In June of 1767, French farmer Jean Chastel grabbed his gun and headed into the mountains surrounding his village to kill a monster.
It’s a complicated story, with an impressive body count. For three years a mysterious and ferocious beast had roamed the countryside of the Gévaudan province in France, tracking, attacking, and eating men, women, and children. Described by survivors as an enormous animal with red-black fur, armed with ferocious teeth and horrible claws, the Beast of Gévaudan was thought to be an enormous wolf.
Since the first young woman had been attacked in spring of 1764, more than a hundred others had been attacked. The community lived in fear. Almost immediately, men set off on a mission to find and slay the beast; specialty beast-slaying hunting parties were even dispatched by Louis XV to the area.
Wolves were hunted and killed in the areas surrounding Gévaudan, including one so large — allegedly 130 pounds — it was thought that it “could be the fearsome beast that caused so much damage.” Alas, the attacks continued.
Filtered through centuries of celebration, wolf fearing, and mythologizing, the story of Chastel’s final trumph comes down to us like so:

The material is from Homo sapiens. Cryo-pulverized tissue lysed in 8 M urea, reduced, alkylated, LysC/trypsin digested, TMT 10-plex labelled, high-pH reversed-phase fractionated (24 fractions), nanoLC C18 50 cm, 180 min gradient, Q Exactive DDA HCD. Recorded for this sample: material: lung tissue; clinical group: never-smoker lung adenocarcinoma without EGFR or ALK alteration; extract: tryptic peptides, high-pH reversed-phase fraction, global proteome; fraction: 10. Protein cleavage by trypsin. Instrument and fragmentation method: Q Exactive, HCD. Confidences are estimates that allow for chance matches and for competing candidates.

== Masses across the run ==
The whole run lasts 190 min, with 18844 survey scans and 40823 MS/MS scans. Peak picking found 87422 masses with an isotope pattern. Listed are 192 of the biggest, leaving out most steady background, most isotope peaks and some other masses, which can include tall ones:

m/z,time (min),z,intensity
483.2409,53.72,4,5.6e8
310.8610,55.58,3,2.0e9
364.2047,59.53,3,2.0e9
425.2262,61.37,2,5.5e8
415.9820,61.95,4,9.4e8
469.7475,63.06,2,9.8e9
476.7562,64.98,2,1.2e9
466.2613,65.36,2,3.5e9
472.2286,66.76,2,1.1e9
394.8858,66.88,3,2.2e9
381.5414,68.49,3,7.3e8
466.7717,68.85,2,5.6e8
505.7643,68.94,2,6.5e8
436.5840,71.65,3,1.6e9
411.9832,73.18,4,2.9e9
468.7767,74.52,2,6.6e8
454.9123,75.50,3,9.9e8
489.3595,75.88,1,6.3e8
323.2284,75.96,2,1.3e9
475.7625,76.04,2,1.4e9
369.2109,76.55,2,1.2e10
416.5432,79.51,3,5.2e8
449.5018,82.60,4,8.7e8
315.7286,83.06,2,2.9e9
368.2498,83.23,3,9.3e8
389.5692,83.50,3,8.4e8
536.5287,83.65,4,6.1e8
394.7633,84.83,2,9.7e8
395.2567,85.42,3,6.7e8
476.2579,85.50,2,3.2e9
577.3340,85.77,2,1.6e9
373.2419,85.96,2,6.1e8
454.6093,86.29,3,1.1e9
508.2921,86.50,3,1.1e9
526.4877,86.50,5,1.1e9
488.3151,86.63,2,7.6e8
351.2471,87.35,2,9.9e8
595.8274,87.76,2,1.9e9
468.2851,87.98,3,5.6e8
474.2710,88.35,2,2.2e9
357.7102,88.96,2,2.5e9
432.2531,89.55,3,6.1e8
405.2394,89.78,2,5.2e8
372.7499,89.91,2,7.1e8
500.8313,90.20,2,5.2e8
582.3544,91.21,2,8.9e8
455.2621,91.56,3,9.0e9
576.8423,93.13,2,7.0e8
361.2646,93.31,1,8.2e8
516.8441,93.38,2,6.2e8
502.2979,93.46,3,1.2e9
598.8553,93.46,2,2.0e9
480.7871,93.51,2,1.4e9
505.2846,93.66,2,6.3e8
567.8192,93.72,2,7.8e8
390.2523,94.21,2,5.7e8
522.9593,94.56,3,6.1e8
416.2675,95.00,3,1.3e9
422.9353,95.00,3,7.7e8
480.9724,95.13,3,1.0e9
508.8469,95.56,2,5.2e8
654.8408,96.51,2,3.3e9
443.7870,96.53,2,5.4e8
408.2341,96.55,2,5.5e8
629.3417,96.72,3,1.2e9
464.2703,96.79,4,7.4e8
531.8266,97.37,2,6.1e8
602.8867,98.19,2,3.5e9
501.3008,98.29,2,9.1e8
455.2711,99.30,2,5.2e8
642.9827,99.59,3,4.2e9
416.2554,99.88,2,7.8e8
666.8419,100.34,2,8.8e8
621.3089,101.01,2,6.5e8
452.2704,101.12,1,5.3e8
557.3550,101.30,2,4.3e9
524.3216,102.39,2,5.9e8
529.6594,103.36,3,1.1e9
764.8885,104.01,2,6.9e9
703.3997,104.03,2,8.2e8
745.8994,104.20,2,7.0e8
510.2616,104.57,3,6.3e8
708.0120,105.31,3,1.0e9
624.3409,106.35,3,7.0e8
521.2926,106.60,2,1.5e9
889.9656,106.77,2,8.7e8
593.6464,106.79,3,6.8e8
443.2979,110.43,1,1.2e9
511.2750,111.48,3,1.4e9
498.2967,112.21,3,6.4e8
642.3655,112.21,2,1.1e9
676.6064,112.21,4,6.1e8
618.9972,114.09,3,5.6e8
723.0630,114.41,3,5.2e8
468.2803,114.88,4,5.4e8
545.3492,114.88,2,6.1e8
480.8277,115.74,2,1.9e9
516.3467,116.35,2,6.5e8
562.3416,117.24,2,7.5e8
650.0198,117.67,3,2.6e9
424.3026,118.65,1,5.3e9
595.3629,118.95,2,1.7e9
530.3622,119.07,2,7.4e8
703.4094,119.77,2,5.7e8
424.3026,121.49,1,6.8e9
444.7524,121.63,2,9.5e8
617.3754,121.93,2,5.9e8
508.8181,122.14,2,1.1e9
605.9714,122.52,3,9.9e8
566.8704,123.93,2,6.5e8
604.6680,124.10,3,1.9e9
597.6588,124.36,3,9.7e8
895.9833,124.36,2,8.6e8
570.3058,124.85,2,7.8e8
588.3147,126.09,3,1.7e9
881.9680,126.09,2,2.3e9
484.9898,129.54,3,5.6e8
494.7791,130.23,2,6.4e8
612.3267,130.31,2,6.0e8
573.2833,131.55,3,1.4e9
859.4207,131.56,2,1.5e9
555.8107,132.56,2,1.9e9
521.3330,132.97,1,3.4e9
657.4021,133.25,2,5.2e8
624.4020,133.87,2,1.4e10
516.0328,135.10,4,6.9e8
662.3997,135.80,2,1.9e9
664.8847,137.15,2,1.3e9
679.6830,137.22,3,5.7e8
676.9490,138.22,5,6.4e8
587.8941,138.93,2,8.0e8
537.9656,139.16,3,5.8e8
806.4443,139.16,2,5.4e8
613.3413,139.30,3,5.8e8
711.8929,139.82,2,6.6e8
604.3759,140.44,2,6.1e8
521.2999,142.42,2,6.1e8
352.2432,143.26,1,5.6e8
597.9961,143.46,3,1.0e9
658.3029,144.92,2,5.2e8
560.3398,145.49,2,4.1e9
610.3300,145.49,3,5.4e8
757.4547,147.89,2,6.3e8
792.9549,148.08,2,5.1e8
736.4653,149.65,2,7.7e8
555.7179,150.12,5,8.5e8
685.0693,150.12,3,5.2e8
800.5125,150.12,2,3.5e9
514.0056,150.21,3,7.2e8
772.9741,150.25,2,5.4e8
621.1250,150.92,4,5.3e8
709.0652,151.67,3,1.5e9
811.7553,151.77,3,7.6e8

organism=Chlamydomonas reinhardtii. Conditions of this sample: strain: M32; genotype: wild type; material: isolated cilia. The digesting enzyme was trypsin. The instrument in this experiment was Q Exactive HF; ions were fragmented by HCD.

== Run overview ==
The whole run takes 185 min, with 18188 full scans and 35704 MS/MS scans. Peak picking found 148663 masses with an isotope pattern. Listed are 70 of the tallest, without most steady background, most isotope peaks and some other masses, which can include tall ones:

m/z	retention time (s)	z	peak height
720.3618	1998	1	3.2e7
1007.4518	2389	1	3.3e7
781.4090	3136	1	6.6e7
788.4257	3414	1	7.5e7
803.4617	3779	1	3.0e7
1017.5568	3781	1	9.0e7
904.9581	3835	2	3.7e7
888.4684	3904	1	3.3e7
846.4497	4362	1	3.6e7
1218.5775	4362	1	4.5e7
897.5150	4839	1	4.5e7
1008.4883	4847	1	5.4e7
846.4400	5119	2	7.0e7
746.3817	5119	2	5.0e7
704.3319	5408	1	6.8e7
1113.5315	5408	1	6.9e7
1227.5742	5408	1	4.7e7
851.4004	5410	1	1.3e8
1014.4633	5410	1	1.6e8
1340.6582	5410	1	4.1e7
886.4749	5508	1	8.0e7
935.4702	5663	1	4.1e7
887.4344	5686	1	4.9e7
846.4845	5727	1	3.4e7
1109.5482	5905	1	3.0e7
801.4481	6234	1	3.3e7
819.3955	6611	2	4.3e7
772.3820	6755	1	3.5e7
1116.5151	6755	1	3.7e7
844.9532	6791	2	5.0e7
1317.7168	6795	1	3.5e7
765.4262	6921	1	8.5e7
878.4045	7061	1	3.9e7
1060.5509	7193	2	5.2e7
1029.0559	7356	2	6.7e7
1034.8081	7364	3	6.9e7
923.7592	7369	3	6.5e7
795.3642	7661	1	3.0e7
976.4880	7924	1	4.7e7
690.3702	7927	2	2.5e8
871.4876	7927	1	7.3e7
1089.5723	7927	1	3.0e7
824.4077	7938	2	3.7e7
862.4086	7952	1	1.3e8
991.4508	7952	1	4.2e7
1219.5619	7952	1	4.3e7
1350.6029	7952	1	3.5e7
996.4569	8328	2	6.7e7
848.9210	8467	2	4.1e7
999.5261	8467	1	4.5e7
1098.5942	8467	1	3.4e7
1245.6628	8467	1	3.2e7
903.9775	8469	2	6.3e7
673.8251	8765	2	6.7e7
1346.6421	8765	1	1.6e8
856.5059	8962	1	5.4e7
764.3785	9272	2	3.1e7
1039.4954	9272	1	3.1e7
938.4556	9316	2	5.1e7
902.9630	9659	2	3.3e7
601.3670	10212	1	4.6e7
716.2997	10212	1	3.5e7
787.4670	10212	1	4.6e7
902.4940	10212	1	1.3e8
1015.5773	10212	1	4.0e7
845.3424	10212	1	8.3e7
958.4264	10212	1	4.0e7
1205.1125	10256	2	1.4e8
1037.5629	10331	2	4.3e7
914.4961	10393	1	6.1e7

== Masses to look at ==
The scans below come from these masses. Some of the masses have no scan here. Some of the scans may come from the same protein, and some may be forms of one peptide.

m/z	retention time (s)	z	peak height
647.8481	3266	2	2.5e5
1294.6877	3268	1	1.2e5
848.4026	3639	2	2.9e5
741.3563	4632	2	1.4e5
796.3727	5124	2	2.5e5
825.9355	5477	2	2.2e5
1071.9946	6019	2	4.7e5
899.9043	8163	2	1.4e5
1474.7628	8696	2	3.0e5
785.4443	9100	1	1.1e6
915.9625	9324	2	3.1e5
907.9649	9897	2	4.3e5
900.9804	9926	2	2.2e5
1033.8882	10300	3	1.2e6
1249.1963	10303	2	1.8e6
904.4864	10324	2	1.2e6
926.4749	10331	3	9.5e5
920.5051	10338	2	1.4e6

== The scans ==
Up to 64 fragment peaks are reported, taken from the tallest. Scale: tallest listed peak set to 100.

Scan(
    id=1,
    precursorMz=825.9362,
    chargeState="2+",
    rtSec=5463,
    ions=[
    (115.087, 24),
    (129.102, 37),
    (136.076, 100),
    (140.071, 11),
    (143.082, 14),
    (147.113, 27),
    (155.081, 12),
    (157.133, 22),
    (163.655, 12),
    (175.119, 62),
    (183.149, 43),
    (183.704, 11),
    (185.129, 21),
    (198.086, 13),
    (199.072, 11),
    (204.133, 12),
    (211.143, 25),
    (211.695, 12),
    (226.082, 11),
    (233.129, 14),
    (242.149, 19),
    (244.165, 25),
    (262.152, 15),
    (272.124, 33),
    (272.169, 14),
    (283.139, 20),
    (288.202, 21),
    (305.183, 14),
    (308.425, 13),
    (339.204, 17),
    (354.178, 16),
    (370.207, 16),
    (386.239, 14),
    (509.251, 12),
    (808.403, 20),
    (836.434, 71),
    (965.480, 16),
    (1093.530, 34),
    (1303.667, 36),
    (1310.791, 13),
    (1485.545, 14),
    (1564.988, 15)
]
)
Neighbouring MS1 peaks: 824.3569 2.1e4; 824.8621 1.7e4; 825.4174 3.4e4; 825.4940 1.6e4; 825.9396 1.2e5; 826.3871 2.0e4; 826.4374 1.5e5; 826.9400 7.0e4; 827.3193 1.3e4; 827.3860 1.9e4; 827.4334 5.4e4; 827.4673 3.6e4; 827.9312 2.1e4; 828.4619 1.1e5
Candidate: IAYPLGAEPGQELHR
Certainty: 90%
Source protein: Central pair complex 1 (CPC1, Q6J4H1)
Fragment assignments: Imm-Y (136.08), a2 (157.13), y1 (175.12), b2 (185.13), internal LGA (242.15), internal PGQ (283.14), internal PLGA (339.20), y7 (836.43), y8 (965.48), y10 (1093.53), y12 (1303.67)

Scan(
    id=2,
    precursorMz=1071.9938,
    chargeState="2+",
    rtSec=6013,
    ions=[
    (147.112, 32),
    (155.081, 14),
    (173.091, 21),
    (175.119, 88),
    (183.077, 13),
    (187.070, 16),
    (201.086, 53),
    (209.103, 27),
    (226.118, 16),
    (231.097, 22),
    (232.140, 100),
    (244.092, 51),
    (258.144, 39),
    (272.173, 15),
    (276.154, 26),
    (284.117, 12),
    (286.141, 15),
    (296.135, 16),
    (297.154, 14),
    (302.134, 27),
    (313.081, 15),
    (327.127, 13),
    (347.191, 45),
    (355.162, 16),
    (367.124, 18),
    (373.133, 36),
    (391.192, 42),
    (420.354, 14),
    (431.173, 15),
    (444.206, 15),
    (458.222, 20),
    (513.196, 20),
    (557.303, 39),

The lone farmer took to the mountains, tracking the beast, armed with a gun and silver bullets meted down from a religious amulet. When he found his hunting grounds, he sat down, and opened the Bible and waited for the beast to approach, for surely it could not resist such an easy target.
Out of the shadows, the creature approached. Chastel, took aim and killed the beast. He then took the enormous body — described to be a wolf of enormous size — to the king, who ordered it be destroyed.
Theories about the true identity of the beast still remain up to debate: one enormous wild wolf, bent of destruction, or possibly a mastiff, owned and trained by Jean Chastel himself? Others have proposed that the attacks might have actually been the work of several animals, either wolves or wolf-dog hybrids who had grown accustomed to close quarters with humans. Recently a pretty controversial theory has emerged, introducing the idea of a very large, very angry hyena to the plot, but it seems a pretty far stretch.
The story of Chastel’s silver bullet appears to have been a later embellishment on the tale, added to add weight to stories and theories about werewolves.
What is known is that something was terrorizing and killing the people of Gévaudan — modern estimates put the confirmed deaths somewhere around 100 or more, with dozens more who were attacked but survived, and after Chastel’s kill, the terror came to an end.
The wild wolf was eventually hunted into extinction — or near extinction — in France and most of Western Europe. Small groups have started to return, creeping back down from retreats in the mountains.
This monument to Chastel stands in La Besseyre-Saint-Mary, one of many beast-related monuments in the region which once made up Gévaudan (now Lozère). Perhaps more encouragingly, Les Loups du Gévaudan Wolf Sanctuary in St-Léger-de-Peyre is now home to a hundred wolves and is dedicated to restoring their reputation in France.